ZAYAD, Iraq -- The surging water from the Euphrates River first quenched the desiccated soil around this village. Then, with a steady crescendo, it smothered farming tracts, inundated several homes and enveloped the landscape to the horizon.
"Hamdulillah," intoned Salim Sherif Kerkush, the stout village sheik. Thank God.
Three women return from a morning spent collecting reeds from the marshes in Zayad, Iraq. The reeds are a common item used to build homes, make mats and other household items.
Thin reeds now sprout on the glassy surface. Aquatic birds build nests on tiny islands. And lanky young boys in flowing tunics spend the first few hours of each day as generations of adolescent males in their families have: gliding across the water in narrow wooden boats to collect fish trapped in homemade nets.
"The water is our life," Kerkush said as he gazed at the marsh that now comes within a few feet of his house and stretches as far as the eye can see. "It is a gift from God to have it back."
A dozen years after Saddam Hussein ordered the vast marshes of southeastern Iraq drained, transforming idyllic wetlands into a barren moonscape to eliminate a hiding place for Shiite Muslim political opponents, Iraqi engineers have turned on the spigot again.
The flow is not what it once was -- new dams have weakened the mighty Tigris and Euphrates rivers that feed the marshes -- but the impact has been profound. As the blanket of water gradually expands, it is quickly nourishing plants, animals and a way of life for Marsh Arabs that Hussein had tried so assiduously to extinguish.
In Zayad, a tiny hamlet about 210 miles southeast of Baghdad that was one of the first places to be flooded, residents have rushed to reclaim their traditions. Kerkush drove to the port city of Basra to buy a wooden boat known as a mashoof. His children assembled fish nets. Other relatives scoped out locations to build a house of reeds.
The marsh has once again assumed its omnipresent role in the village. Women clad in black head-to-toe abayas wade into the water to wash clothes. The mullet found in the murky depths, though small and bony, is grilled for dinner every night. Swamp grasses are cut to feed the cows and sheep that will eventually be traded for water buffalo.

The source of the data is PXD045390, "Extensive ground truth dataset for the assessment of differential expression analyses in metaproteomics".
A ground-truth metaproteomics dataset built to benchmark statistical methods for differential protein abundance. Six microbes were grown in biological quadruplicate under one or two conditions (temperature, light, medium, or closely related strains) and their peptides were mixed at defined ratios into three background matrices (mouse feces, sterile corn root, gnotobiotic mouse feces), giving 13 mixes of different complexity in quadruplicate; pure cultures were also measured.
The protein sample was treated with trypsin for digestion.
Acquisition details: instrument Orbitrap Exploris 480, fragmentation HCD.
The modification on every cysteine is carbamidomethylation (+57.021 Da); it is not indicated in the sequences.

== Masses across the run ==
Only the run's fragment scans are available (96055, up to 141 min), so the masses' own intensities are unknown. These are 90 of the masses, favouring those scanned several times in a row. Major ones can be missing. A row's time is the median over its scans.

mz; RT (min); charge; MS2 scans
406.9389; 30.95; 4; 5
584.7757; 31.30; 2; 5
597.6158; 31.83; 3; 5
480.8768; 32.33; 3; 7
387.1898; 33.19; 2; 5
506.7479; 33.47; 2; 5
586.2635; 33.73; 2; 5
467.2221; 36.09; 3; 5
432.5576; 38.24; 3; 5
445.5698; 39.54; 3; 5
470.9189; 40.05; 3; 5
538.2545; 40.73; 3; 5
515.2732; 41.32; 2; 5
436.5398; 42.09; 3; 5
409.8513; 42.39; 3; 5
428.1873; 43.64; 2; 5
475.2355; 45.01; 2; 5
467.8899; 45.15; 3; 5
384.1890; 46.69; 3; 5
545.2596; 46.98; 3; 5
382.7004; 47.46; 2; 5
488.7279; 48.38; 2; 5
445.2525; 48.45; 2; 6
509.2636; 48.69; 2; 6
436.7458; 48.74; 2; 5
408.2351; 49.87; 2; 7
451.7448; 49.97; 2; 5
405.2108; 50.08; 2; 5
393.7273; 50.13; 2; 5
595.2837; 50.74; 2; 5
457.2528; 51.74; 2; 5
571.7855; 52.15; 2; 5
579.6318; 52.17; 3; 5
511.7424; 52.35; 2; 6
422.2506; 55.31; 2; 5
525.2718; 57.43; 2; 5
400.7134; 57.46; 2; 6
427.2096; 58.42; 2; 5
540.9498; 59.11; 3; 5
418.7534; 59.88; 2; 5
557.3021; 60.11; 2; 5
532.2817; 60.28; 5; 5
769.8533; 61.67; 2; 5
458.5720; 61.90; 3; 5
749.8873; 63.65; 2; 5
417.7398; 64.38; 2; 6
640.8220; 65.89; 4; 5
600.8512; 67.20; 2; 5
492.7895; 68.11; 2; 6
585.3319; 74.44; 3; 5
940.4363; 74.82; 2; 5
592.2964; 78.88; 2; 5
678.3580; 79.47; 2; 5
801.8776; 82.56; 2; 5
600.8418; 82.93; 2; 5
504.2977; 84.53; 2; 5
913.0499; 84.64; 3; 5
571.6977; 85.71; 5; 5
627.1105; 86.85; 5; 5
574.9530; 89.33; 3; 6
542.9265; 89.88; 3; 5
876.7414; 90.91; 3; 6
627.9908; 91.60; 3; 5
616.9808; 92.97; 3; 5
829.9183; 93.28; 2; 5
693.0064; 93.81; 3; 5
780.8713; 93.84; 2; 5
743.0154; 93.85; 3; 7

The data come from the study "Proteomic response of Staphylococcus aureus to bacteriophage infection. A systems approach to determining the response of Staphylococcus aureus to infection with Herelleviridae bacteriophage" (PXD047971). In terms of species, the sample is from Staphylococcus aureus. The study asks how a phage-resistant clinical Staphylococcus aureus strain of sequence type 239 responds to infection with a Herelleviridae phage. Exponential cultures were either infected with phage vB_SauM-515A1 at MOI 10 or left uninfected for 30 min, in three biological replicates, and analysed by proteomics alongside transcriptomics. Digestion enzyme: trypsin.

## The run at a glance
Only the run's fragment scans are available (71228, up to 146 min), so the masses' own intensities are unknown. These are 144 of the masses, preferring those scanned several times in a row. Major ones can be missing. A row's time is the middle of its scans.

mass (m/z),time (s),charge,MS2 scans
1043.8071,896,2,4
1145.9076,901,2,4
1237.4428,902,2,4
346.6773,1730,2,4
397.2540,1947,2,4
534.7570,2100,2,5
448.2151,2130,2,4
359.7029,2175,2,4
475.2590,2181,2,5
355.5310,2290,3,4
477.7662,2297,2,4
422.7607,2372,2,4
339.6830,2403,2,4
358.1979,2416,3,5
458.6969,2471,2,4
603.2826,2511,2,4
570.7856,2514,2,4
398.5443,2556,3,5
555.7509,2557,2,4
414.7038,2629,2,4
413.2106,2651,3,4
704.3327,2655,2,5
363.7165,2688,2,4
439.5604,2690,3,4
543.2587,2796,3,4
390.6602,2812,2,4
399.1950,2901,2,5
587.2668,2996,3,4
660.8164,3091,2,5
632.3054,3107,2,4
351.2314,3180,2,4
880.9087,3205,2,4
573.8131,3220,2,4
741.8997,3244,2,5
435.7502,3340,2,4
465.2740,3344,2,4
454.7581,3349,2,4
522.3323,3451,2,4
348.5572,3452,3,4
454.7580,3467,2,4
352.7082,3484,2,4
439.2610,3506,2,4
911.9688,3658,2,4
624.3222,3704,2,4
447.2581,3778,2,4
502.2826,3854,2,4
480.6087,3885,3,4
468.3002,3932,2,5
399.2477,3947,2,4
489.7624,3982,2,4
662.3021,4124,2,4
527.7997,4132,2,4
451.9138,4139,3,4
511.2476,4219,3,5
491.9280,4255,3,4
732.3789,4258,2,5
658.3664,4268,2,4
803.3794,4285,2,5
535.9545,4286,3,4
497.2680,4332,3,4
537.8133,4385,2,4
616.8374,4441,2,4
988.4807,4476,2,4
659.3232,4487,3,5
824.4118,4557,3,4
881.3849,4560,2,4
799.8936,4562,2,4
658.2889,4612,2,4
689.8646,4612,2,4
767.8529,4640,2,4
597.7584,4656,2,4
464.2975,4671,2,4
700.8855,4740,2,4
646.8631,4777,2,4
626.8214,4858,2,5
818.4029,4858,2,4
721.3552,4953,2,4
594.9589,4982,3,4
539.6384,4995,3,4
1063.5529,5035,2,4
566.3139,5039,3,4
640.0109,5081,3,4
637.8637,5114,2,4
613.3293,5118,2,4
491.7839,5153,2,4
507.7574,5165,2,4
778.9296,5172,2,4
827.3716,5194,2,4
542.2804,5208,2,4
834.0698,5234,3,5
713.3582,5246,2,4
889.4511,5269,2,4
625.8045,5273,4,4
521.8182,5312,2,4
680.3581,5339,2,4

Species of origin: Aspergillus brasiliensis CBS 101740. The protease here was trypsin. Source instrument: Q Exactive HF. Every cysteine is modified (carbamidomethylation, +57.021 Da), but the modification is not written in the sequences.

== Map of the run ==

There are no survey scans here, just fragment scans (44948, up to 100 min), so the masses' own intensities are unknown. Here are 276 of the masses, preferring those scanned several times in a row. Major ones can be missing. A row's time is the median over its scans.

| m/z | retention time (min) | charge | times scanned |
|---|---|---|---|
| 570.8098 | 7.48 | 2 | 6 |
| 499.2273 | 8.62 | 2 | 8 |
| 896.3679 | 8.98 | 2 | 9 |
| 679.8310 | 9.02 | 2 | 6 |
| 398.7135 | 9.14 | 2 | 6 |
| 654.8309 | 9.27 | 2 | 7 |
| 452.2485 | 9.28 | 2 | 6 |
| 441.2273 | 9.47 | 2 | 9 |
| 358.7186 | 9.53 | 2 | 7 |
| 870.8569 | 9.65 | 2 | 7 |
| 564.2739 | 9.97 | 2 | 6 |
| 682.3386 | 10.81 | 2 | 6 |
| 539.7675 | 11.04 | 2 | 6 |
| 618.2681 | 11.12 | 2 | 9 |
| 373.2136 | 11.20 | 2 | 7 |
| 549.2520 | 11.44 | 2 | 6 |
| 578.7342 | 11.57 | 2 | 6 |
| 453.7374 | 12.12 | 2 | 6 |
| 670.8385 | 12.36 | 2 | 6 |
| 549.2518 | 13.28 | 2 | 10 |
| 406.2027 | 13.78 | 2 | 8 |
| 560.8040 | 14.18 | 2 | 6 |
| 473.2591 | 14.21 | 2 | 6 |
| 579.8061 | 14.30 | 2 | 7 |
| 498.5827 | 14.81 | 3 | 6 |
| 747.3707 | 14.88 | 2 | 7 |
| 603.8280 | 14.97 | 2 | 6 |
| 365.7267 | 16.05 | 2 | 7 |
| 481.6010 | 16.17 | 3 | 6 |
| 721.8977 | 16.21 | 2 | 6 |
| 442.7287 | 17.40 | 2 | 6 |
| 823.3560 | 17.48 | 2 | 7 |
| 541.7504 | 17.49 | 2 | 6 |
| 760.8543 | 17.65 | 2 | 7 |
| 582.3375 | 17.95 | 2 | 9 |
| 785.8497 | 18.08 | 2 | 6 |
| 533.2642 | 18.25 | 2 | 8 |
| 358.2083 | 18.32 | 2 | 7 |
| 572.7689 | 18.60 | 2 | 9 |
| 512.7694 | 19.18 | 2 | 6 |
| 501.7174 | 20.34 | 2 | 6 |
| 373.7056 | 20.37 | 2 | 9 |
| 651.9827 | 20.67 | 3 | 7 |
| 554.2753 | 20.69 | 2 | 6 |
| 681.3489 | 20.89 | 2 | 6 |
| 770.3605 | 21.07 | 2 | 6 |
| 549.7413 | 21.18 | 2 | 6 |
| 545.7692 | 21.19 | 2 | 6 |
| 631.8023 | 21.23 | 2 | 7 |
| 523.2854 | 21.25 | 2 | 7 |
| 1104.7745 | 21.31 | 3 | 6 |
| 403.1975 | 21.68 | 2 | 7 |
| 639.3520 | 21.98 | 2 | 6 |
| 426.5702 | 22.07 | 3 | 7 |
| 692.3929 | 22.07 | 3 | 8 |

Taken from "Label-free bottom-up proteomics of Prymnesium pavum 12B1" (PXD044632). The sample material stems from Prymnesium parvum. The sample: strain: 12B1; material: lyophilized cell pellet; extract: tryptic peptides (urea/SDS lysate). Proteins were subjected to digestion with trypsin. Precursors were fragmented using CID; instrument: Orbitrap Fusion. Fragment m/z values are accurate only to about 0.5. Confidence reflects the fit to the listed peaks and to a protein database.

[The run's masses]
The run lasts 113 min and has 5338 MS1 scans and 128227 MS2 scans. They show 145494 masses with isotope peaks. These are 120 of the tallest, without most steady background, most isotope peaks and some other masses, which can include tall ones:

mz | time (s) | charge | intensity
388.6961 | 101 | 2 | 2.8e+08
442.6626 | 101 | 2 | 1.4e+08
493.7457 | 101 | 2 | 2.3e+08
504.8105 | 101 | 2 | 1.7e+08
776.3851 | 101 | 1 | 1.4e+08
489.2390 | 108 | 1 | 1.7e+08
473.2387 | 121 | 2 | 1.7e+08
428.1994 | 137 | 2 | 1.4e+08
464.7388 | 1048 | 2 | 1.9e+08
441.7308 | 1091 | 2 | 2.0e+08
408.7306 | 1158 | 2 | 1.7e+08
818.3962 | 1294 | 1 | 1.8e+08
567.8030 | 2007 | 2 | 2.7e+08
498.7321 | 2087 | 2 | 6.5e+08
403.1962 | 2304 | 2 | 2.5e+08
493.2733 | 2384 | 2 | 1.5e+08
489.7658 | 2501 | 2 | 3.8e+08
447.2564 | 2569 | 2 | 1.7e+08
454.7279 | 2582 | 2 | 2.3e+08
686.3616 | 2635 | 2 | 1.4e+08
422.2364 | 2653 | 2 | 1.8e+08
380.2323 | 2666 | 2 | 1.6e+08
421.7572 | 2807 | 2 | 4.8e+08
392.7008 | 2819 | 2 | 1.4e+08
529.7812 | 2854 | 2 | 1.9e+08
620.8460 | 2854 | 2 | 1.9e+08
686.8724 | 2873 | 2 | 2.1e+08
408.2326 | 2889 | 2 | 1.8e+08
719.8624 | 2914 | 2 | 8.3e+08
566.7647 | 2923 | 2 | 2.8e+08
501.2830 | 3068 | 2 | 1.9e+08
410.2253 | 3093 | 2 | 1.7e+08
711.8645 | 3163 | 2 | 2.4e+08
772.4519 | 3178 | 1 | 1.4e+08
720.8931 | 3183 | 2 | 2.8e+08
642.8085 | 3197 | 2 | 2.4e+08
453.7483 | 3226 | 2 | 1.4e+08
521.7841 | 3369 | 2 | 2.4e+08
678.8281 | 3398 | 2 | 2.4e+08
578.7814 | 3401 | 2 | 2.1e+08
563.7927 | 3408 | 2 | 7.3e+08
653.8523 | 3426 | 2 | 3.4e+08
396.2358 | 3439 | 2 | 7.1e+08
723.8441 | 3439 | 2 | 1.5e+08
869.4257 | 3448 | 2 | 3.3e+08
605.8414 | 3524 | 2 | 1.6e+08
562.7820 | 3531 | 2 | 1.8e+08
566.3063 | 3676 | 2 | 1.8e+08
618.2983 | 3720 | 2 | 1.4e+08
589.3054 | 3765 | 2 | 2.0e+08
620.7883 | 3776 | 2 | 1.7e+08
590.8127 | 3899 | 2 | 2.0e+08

"Everyone is so happy," Kerkush said as he watched his son stand in a mashoof and steer it like a gondolier with a long wooden pole. "We are starting to live like we used to, not the way Saddam wanted us to live."
A Simple Life Destroyed
Born in 1949, Kerkush remembers a childhood identical to those described by his father and his grandfather. It was, he believes, a way of life little changed since the days of the ancient Sumerians who lived near the marshes and were the first humans to practice irrigated farming.
The progress of the 20th century -- the advent of cars and computers, of television and telephones -- did not penetrate the dense reed beds and narrow waterways that protected their village.
"It was a very simple life," he recalled. "We would fish. We would collect the reeds. We would plant rice."
They rarely ventured more than a few villages from home, and outsiders rarely ventured into the marshes. In hamlets such as Zayad, home to about 120 families, everyone is related and marriage among cousins is common.
The marsh dwellers were largely unknown to the outside world, even to other Iraqis, until British explorer Wilfred Thesiger chronicled the seven years he spent with them in his 1964 book "The Marsh Arabs." The marshes, he wrote, were a place where one could encounter "stars reflected in dark water, the croakings of frogs, canoes coming home at evening, peace and continuity, the stillness of a world that never knew an engine."